In the latest PLAY cyber attack, six organizations have been victimized. The affected entities span across different regions, including the United States, the United Kingdom, and Norway.
The targeted organizations include Roof Management, Security Instrument Corp, Filtration Control Ltd, Cinépolis Cinemas, CHARMANT Group, and Stavanger Municipality.
The claims were shared via PLAY ransomware group’s data leak channel, where it claimed to have targeted these organizations.
The real intent or motivations behind these PLAY cyber attacks have not been a shared threat actor — leaving more doubts about their campaign.
PLAY cyber attack: 6 new victims added to leak site
Upon learning about this PLAY cyber attack, The Cyber Express promptly contacted the affected organizations to gather further information on the PLAY ransomware group and their claims of the attack.
However, at the time of writing, no official statements or responses have been received, leaving the claims unverified.
The threat actor in question, the PLAY ransomware group, is a notorious threat actor that has been targeting small and medium-scale businesses for a long time.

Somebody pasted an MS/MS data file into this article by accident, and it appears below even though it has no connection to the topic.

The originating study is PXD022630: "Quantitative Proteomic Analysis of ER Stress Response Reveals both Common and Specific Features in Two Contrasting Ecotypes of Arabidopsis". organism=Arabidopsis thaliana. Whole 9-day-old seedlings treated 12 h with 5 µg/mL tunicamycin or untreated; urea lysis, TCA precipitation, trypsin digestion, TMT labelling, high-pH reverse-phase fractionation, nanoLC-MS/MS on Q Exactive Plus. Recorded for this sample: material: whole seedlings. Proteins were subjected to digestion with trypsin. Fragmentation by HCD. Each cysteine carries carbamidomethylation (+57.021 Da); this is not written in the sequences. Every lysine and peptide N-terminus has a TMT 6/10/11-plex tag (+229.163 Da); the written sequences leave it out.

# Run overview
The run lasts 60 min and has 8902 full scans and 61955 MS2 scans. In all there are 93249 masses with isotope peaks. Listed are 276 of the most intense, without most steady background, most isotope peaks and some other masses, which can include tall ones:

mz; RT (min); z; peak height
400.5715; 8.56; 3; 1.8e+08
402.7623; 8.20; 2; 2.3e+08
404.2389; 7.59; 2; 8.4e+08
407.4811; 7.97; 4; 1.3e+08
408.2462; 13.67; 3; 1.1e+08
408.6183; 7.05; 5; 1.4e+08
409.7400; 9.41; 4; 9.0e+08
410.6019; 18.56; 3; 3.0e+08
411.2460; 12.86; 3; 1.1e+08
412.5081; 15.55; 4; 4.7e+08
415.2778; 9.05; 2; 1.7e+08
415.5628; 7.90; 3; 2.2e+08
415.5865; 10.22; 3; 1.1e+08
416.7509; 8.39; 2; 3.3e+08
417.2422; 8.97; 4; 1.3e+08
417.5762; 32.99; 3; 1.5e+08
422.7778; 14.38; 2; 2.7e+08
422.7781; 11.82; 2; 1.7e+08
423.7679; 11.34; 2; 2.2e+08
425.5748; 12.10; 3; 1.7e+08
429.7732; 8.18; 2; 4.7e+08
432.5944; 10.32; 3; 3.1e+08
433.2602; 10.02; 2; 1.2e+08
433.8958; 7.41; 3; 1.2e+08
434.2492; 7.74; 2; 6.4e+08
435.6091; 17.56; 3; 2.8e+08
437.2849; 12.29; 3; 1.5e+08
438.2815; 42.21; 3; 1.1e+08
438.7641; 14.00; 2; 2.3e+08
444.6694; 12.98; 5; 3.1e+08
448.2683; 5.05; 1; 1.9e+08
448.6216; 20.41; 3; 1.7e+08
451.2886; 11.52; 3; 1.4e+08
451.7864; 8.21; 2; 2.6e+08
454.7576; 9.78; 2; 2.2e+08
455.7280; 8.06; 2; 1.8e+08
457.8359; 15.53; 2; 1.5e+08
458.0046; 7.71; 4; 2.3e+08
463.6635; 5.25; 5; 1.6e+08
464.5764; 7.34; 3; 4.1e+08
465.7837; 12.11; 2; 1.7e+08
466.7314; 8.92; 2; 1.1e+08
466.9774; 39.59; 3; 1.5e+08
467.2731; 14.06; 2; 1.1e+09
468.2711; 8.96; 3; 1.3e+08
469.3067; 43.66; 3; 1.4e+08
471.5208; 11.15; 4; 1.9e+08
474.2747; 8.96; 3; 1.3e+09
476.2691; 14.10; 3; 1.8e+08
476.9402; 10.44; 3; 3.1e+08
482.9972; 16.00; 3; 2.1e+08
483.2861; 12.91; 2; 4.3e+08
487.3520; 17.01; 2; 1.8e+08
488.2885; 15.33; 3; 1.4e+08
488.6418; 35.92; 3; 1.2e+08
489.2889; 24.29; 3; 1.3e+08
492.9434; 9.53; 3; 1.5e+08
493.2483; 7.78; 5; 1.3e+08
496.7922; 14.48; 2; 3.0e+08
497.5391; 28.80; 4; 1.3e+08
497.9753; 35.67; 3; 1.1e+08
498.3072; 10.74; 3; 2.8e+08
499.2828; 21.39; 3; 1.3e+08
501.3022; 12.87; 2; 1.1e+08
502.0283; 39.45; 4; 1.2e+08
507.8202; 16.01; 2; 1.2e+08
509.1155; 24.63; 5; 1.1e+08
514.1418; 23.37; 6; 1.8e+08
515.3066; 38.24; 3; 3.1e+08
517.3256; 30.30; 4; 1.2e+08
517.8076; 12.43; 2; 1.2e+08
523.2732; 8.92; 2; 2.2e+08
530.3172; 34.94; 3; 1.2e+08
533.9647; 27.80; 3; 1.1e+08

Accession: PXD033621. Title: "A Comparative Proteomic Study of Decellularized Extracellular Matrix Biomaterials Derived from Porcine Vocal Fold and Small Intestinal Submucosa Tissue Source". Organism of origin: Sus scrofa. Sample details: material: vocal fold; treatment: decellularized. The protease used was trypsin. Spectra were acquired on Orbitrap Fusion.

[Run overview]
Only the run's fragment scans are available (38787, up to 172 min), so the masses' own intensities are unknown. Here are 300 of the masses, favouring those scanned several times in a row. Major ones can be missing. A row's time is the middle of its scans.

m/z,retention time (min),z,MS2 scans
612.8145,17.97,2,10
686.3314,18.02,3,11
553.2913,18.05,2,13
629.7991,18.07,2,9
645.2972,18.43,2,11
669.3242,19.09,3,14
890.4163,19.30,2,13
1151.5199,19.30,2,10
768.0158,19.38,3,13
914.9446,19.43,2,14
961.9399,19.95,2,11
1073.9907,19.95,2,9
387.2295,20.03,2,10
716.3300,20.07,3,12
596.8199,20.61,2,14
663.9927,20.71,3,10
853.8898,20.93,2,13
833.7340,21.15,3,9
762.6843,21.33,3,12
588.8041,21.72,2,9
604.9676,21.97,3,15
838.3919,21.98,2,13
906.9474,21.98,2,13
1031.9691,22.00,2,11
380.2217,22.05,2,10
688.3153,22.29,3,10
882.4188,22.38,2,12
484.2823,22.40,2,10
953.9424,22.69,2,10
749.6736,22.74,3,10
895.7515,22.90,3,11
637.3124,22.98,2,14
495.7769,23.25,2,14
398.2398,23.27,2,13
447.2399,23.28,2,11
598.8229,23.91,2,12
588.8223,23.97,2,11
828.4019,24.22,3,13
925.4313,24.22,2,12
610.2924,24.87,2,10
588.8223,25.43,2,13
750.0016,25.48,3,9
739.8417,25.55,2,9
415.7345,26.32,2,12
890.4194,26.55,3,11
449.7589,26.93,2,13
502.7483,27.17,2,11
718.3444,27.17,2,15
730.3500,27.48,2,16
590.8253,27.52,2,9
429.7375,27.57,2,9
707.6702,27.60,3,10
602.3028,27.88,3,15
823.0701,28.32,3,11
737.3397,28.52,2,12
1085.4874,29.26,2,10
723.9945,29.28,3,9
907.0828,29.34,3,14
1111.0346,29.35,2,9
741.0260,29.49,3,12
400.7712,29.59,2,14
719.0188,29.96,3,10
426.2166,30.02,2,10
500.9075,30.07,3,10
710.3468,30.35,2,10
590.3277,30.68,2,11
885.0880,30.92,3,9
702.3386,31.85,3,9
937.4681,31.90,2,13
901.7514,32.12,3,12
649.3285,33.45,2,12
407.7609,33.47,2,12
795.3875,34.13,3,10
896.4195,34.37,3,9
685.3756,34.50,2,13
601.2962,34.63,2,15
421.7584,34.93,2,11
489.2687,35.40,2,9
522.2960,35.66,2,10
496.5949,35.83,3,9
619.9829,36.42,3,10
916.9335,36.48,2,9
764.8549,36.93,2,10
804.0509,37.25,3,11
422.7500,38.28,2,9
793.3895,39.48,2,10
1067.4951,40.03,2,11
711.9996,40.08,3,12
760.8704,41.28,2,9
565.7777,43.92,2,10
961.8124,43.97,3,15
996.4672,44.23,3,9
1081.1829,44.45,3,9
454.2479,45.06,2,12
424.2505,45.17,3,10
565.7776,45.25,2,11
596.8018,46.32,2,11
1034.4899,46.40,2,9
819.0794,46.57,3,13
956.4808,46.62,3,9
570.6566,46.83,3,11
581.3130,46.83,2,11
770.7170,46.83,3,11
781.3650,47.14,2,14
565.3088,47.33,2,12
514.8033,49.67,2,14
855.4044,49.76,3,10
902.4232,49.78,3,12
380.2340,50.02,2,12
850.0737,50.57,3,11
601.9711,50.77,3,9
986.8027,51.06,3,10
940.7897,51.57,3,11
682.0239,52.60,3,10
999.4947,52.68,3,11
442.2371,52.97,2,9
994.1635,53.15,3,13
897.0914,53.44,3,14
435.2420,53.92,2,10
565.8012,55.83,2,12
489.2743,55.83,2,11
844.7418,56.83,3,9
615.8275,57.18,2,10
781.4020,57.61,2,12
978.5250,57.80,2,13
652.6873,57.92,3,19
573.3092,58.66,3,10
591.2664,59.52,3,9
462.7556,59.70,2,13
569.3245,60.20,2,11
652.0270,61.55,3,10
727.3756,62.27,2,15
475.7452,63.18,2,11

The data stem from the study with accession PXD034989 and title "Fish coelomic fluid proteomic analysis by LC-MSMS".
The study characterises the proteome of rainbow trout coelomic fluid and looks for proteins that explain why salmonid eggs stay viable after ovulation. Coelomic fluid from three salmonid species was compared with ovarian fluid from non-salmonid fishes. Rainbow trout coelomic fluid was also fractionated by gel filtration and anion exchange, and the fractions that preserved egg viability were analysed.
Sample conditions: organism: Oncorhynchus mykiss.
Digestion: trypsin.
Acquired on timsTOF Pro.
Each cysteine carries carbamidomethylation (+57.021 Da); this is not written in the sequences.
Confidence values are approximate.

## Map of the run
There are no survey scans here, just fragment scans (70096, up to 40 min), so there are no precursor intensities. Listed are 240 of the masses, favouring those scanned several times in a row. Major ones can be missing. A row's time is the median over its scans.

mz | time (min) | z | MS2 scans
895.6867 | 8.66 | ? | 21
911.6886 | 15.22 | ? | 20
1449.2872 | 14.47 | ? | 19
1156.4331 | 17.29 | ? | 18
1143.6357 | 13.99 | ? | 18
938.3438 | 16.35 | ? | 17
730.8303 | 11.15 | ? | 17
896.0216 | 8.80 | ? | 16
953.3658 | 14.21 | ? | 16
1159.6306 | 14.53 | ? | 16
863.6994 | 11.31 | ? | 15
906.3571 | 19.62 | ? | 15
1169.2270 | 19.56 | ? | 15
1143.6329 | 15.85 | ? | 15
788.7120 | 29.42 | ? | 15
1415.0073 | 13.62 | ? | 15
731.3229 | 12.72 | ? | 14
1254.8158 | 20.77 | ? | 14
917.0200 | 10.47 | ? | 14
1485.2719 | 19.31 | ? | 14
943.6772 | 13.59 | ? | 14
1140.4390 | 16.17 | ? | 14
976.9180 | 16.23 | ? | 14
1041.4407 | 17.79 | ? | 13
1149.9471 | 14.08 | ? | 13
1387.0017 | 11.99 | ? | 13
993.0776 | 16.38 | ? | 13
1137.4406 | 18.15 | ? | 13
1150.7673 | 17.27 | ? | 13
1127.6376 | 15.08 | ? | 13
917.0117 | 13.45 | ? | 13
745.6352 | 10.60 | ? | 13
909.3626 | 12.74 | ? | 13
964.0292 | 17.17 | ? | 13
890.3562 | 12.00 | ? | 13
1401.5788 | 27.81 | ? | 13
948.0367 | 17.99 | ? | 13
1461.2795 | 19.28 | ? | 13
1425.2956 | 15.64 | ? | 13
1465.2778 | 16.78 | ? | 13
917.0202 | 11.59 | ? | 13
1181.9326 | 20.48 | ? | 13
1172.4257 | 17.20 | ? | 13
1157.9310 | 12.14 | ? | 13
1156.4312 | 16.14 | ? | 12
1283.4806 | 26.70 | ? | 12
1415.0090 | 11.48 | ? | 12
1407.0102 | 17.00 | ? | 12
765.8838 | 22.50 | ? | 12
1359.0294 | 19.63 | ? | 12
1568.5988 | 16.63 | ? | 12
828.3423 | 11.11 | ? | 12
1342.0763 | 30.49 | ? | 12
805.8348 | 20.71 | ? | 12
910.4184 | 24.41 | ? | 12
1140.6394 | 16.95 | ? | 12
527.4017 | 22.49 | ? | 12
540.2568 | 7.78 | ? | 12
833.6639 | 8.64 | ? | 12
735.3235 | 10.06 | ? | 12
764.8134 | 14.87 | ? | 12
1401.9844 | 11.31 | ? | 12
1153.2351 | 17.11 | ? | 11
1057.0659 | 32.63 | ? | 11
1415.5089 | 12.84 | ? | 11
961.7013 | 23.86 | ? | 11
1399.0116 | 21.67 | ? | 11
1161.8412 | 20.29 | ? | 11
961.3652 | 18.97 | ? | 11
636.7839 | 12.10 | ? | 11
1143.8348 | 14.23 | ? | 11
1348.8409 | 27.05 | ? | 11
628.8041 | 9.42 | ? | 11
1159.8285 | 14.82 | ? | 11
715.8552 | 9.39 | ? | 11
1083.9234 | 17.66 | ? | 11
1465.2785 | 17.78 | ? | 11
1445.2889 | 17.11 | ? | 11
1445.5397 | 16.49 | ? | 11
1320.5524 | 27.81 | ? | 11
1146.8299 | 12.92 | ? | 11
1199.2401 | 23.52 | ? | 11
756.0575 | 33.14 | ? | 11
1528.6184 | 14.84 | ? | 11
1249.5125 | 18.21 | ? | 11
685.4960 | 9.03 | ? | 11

They also leverage exposed RDP servers and valid accounts to gain initial access. Once inside, they utilize “lolbins,” a common tool among ransomware groups.
How does the PLAY ransomware group infiltrate the organizations?
To distribute executables within the internal network, they employ Group Policy Objects, scheduled tasks, PsExec, or Wmic.
The PLAY ransomware group has recently expanded its arsenal, incorporating new tools and exploits such as ProxyNotShell, OWASSRF, and a Microsoft Exchange Server Remote Code Execution.
Among these, Grixba, a custom network scanner and infostealer, along with the open-source VSS management tool AlphaVSS, are noteworthy additions.
It has been reported that there is a potential link between PLAY ransomware and other ransomware families, specifically Hive and Nokoyawa. Shared tactics and tools indicate a high likelihood of affiliation among these groups.
Furthermore, parallels have been drawn between PLAY and Quantum ransomware, an offshoot of the Conti ransomware group. Both groups share some infrastructure, with Cobalt Strike beacons bearing the watermark “206546002” being a key indicator.
Despite the absence of current spam campaigns using the Emotet trojan, select cases have been identified where Emotet was employed to deploy Cobalt Strike beacons, bearing the same distinctive watermark as those found in PLAY’s ransomware attacks.
Media Disclaimer: This report is based on internal and external research obtained through various means. The information provided is for reference purposes only, and users bear full responsibility for their reliance on it. The Cyber Express assumes no liability for the accuracy or consequences of using this information.